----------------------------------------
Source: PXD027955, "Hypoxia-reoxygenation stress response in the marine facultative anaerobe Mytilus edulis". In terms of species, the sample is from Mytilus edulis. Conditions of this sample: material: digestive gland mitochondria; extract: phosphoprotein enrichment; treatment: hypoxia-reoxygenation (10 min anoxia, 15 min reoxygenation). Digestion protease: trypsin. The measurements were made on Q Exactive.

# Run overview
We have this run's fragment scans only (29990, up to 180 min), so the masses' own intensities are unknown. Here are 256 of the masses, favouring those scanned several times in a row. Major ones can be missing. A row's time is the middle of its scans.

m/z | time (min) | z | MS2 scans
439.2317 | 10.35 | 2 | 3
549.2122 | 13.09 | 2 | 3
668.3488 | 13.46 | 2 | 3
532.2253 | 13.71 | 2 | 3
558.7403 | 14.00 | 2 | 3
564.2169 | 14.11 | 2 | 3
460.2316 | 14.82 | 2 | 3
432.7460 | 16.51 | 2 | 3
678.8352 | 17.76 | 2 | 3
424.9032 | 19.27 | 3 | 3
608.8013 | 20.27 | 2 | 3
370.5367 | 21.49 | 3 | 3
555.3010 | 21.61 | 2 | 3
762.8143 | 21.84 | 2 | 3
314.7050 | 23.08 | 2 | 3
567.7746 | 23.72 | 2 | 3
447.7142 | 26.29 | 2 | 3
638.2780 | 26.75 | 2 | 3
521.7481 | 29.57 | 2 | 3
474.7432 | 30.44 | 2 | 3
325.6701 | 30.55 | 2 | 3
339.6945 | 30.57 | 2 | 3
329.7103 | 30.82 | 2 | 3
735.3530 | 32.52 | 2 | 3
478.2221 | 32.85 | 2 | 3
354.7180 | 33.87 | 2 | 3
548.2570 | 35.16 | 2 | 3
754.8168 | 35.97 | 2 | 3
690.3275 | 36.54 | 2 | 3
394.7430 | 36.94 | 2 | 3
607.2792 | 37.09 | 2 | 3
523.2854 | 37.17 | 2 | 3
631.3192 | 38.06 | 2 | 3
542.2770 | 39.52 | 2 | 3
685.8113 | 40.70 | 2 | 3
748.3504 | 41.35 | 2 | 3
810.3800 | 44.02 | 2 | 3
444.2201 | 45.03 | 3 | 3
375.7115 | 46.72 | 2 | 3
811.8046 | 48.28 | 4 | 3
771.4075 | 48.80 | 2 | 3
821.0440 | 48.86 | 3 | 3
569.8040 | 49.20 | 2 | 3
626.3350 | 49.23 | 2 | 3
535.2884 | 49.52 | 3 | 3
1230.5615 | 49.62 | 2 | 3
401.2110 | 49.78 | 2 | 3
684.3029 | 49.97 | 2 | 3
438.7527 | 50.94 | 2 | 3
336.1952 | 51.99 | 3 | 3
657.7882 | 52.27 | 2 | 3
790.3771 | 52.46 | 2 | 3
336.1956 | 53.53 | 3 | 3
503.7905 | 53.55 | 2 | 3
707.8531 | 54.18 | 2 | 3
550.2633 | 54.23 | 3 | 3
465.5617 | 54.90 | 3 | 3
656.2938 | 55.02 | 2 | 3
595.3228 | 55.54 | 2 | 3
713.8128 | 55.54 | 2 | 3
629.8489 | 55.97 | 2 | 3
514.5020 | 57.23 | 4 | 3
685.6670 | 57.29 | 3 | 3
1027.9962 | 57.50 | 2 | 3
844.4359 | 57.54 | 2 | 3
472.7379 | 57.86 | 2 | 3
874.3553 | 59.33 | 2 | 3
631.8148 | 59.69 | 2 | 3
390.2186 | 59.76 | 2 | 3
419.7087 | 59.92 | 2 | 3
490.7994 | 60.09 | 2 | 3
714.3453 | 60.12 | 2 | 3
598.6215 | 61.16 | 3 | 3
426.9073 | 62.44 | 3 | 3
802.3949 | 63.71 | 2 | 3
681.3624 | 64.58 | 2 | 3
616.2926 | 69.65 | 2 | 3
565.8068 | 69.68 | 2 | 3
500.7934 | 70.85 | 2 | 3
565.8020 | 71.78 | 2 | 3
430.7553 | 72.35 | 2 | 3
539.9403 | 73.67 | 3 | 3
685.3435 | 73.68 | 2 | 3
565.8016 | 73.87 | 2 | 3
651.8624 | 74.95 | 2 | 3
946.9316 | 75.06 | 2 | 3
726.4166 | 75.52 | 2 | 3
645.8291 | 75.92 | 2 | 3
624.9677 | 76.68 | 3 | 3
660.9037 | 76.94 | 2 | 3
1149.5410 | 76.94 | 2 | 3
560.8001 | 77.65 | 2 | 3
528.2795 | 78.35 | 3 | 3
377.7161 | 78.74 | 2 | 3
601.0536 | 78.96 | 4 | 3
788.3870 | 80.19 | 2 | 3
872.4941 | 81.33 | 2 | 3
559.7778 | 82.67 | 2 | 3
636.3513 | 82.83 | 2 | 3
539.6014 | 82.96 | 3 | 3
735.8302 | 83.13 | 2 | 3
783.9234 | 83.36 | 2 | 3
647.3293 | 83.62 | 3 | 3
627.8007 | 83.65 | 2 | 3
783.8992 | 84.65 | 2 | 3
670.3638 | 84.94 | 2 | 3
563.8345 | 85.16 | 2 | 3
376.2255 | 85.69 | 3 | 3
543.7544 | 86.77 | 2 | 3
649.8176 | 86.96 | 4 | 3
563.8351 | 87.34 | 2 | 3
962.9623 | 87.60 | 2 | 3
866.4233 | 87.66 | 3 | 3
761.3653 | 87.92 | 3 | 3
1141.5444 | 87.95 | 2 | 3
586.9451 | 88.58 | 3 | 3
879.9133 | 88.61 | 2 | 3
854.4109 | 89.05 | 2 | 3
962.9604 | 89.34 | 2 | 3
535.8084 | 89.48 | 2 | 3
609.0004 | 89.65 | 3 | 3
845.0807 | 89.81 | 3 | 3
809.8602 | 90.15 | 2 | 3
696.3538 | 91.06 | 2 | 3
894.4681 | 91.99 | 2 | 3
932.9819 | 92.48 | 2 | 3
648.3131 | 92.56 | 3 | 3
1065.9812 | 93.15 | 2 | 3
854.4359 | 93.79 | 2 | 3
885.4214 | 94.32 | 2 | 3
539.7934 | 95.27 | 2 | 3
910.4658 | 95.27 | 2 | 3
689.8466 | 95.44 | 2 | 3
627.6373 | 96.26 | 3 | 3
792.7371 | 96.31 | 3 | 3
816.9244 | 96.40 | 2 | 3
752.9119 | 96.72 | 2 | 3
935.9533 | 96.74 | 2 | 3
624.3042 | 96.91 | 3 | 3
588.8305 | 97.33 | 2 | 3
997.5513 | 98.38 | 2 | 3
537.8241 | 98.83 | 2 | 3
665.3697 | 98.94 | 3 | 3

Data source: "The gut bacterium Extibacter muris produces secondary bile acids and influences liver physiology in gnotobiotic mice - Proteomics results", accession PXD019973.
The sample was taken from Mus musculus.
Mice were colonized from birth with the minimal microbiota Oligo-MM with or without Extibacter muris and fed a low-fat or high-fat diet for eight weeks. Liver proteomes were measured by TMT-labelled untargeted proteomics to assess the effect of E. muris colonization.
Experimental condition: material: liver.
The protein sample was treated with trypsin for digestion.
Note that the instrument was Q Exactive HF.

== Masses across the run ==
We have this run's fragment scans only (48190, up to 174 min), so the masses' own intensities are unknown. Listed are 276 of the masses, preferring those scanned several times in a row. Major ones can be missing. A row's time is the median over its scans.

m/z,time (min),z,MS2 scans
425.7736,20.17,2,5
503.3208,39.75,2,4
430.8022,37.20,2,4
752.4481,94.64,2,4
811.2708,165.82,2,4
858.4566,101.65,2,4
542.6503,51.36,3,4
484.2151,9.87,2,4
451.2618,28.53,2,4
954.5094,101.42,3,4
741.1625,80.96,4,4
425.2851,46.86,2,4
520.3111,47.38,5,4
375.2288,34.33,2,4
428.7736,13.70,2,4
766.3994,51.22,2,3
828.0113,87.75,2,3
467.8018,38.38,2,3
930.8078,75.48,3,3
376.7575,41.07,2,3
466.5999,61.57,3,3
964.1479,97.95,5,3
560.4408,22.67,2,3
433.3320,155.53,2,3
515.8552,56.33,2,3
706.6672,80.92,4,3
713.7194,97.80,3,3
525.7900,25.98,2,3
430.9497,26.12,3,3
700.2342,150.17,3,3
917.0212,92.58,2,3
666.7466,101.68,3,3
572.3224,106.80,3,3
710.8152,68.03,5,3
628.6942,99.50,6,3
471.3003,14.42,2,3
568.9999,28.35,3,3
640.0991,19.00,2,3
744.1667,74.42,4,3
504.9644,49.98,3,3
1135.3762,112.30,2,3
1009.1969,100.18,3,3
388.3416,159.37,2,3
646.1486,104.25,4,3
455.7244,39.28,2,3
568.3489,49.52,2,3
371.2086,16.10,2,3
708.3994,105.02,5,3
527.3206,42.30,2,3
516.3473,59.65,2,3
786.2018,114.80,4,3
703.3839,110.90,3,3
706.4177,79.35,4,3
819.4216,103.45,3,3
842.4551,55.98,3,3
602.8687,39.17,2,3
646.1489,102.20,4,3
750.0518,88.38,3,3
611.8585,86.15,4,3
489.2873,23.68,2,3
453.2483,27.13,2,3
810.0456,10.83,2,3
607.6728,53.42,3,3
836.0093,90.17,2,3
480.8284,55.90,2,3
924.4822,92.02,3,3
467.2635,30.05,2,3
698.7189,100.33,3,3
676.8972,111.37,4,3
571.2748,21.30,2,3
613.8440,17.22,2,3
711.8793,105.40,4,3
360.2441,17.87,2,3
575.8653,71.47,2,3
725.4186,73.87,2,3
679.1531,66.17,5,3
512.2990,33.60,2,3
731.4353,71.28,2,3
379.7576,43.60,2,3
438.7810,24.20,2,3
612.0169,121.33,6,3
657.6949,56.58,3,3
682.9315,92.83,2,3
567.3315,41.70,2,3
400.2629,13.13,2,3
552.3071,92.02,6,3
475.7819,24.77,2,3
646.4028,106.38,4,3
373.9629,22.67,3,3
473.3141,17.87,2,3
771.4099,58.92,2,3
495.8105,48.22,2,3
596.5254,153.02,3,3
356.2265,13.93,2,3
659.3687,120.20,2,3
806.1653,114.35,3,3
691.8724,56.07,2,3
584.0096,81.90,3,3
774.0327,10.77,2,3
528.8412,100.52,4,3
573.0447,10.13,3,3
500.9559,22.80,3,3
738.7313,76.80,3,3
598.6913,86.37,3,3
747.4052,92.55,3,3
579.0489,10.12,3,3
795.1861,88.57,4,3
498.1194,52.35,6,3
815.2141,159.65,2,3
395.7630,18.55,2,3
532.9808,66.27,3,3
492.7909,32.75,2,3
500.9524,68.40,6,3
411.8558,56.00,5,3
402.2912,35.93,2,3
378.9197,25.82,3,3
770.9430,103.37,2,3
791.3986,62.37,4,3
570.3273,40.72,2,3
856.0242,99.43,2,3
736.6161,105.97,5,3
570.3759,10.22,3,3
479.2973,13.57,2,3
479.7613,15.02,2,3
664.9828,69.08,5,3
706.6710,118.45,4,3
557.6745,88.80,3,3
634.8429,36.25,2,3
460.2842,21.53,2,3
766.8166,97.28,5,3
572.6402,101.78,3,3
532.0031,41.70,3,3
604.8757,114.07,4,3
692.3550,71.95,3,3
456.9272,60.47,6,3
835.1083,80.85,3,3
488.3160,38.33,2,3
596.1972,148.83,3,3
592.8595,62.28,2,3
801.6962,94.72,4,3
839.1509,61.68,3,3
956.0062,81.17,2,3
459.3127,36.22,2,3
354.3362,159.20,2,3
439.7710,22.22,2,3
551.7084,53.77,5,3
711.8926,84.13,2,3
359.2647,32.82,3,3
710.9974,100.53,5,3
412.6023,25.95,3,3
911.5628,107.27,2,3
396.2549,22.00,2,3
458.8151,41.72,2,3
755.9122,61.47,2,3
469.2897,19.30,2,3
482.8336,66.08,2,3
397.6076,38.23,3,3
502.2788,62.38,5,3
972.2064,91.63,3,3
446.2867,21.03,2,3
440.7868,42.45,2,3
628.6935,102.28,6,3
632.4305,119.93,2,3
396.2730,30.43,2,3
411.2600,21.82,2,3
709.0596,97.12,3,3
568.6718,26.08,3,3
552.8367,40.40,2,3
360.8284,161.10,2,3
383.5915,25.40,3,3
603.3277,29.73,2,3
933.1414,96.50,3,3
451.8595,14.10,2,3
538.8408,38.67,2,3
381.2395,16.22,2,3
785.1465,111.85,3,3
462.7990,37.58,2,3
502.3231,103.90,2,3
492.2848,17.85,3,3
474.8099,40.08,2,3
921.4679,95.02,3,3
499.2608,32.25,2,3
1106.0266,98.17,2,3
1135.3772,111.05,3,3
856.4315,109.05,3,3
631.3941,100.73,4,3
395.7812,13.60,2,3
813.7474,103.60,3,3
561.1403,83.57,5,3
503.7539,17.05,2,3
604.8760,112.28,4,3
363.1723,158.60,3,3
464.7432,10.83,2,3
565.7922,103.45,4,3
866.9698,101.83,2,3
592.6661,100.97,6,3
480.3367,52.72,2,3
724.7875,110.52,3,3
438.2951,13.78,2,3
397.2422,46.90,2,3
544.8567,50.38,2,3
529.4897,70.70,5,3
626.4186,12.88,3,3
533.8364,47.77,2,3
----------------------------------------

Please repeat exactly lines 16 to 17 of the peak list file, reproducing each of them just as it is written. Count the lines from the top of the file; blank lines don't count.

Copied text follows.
370.5367 | 21.49 | 3 | 3
555.3010 | 21.61 | 2 | 3